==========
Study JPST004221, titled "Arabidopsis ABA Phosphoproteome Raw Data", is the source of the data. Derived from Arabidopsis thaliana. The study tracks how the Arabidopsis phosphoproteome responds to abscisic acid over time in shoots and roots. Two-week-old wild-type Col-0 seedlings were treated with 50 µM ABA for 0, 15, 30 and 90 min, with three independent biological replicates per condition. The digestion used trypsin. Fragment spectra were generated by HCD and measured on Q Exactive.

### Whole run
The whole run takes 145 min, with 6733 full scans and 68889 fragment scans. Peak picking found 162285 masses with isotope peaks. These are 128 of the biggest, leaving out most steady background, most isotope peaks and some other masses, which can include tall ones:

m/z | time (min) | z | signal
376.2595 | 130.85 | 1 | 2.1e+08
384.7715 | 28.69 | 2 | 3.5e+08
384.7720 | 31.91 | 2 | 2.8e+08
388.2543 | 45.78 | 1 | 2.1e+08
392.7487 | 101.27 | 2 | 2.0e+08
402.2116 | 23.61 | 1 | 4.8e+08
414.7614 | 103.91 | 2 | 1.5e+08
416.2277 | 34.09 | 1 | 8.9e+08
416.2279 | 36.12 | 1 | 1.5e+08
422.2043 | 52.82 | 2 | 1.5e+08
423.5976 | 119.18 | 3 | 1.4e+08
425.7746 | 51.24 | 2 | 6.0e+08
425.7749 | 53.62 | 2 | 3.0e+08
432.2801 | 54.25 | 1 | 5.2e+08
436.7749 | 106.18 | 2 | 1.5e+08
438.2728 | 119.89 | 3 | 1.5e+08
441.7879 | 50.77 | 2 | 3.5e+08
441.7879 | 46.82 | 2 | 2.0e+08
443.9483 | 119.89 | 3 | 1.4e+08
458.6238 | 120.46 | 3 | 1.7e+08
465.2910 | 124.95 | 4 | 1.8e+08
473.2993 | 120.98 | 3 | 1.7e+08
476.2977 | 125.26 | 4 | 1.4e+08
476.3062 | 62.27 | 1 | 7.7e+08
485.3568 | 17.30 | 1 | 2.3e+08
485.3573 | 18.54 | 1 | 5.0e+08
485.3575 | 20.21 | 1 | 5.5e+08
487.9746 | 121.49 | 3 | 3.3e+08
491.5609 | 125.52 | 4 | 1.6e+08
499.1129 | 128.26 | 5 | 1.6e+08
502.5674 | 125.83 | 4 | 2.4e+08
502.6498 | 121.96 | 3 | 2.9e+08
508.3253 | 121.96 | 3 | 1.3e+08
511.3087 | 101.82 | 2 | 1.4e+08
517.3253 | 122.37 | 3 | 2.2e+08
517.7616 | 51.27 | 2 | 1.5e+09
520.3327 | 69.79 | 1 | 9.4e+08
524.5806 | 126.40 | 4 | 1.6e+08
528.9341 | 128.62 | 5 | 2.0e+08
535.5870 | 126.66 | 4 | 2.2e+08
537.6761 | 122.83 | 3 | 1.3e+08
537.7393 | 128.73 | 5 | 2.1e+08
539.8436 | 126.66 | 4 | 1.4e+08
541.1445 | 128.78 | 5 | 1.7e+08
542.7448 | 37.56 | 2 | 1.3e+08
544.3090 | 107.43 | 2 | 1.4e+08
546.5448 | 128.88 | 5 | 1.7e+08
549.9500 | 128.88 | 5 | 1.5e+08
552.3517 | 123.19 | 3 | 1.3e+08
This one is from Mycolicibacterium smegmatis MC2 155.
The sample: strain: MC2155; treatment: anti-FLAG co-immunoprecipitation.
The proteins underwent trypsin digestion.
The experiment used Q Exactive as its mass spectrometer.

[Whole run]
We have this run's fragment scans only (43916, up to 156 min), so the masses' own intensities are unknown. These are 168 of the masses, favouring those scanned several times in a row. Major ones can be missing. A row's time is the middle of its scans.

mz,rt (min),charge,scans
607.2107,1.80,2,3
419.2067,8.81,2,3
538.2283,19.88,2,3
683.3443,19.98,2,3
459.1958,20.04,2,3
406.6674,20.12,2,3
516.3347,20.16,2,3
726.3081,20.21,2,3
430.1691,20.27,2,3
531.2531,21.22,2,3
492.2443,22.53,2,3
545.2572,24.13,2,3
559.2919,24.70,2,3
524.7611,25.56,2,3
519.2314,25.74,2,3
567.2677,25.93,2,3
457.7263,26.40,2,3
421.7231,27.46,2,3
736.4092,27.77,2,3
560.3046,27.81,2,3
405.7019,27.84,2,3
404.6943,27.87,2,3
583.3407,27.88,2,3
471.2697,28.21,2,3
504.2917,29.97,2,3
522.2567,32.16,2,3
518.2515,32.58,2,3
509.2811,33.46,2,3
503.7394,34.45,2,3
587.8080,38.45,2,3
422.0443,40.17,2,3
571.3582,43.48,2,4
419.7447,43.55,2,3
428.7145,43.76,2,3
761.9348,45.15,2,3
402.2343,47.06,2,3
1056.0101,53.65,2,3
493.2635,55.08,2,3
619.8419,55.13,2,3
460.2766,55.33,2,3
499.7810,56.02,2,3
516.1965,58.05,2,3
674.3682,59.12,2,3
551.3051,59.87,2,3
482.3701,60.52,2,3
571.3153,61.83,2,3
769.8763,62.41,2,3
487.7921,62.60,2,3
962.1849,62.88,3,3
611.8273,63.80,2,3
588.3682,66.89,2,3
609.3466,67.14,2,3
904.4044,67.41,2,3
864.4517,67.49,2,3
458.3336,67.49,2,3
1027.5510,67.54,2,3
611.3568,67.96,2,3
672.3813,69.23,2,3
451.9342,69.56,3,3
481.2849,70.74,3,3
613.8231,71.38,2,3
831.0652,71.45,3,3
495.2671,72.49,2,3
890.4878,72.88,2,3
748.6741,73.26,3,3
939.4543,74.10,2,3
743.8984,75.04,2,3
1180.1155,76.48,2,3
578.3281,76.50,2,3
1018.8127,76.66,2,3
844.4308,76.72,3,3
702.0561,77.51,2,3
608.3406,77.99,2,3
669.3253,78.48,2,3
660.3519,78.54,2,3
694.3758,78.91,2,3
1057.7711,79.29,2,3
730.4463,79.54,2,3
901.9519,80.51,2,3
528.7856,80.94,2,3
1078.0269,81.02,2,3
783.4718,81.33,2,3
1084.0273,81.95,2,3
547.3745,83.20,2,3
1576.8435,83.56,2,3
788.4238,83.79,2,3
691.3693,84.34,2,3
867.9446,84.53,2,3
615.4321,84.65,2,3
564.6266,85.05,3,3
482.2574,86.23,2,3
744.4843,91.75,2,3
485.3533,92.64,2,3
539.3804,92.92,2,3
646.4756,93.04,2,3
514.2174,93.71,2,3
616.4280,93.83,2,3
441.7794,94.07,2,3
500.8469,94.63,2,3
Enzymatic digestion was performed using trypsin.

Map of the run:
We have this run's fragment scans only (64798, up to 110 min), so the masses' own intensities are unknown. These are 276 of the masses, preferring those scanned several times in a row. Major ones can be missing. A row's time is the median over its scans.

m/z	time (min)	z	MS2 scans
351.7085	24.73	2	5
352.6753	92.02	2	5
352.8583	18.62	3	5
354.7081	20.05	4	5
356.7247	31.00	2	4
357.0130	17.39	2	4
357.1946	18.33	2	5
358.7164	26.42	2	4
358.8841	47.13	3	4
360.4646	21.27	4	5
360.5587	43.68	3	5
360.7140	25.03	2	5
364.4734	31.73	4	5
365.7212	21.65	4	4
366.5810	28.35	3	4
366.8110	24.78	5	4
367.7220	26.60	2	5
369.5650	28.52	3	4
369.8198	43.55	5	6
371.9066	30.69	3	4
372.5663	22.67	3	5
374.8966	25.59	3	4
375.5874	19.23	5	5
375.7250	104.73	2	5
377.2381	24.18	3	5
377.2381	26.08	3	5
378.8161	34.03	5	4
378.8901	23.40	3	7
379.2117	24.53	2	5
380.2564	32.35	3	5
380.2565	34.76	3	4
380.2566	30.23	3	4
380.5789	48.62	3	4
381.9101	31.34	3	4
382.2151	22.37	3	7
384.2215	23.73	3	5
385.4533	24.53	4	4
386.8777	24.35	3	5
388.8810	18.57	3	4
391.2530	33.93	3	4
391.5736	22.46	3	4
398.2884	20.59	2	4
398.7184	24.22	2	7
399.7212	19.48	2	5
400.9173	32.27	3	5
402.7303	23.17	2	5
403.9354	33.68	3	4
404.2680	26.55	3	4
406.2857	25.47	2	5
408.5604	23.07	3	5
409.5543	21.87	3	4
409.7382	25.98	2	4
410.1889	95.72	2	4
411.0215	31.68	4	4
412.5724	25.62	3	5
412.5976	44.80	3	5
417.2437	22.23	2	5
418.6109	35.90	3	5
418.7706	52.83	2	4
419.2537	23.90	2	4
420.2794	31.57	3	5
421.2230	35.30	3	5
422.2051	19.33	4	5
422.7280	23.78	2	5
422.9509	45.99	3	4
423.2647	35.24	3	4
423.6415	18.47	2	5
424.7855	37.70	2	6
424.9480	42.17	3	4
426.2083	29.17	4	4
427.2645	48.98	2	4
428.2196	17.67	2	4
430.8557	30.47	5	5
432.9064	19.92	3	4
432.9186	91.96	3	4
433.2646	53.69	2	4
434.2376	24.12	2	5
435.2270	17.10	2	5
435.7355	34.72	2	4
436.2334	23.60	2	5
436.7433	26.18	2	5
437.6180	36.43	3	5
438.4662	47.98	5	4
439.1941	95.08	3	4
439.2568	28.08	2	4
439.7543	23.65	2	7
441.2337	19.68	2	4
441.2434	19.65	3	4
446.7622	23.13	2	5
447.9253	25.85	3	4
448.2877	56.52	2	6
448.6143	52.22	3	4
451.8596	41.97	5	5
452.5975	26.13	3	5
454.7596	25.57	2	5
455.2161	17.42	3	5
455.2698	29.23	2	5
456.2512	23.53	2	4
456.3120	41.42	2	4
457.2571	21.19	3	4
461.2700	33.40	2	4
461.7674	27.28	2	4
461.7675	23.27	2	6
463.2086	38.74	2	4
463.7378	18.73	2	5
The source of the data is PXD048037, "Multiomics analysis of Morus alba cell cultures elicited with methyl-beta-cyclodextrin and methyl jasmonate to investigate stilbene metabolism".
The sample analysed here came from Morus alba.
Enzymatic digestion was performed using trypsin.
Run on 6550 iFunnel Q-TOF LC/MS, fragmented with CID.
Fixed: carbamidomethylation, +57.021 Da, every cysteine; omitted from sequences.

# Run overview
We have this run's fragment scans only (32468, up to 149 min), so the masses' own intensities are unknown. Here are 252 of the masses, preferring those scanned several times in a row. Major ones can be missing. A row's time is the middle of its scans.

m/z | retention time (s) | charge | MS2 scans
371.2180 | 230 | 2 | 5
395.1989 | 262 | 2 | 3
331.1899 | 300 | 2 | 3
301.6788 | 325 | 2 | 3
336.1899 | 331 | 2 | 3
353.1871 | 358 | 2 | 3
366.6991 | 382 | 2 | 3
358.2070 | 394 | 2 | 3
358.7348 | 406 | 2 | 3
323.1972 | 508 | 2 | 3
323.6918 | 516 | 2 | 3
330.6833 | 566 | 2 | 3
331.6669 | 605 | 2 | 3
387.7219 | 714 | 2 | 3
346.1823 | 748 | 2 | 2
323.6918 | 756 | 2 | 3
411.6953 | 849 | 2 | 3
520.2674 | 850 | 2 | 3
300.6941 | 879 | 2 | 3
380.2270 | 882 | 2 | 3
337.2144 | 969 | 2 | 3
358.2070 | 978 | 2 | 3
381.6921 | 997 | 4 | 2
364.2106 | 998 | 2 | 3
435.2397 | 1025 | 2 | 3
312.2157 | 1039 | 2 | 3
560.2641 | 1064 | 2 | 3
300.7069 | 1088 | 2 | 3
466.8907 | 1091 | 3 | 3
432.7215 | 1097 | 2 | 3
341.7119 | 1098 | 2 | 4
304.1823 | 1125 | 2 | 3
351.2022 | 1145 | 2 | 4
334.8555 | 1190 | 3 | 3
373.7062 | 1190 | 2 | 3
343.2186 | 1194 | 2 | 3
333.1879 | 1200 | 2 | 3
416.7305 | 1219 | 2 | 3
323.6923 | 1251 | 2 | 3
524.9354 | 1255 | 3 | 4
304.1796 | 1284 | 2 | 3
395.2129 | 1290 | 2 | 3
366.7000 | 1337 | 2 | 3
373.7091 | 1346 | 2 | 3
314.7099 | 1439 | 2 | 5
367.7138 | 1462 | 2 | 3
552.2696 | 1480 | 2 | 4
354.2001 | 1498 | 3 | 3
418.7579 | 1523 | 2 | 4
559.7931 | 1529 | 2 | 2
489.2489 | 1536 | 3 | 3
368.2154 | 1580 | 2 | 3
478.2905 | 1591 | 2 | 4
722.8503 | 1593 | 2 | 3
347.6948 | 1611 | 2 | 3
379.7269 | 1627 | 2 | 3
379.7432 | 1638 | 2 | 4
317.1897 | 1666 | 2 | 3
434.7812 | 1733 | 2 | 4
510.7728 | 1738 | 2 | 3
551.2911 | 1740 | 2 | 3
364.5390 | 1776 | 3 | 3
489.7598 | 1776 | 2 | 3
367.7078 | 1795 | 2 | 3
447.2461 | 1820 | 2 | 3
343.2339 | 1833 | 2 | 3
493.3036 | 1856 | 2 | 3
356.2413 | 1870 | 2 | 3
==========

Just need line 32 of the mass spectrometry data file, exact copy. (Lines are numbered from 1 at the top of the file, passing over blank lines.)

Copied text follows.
487.9746 | 121.49 | 3 | 3.3e+08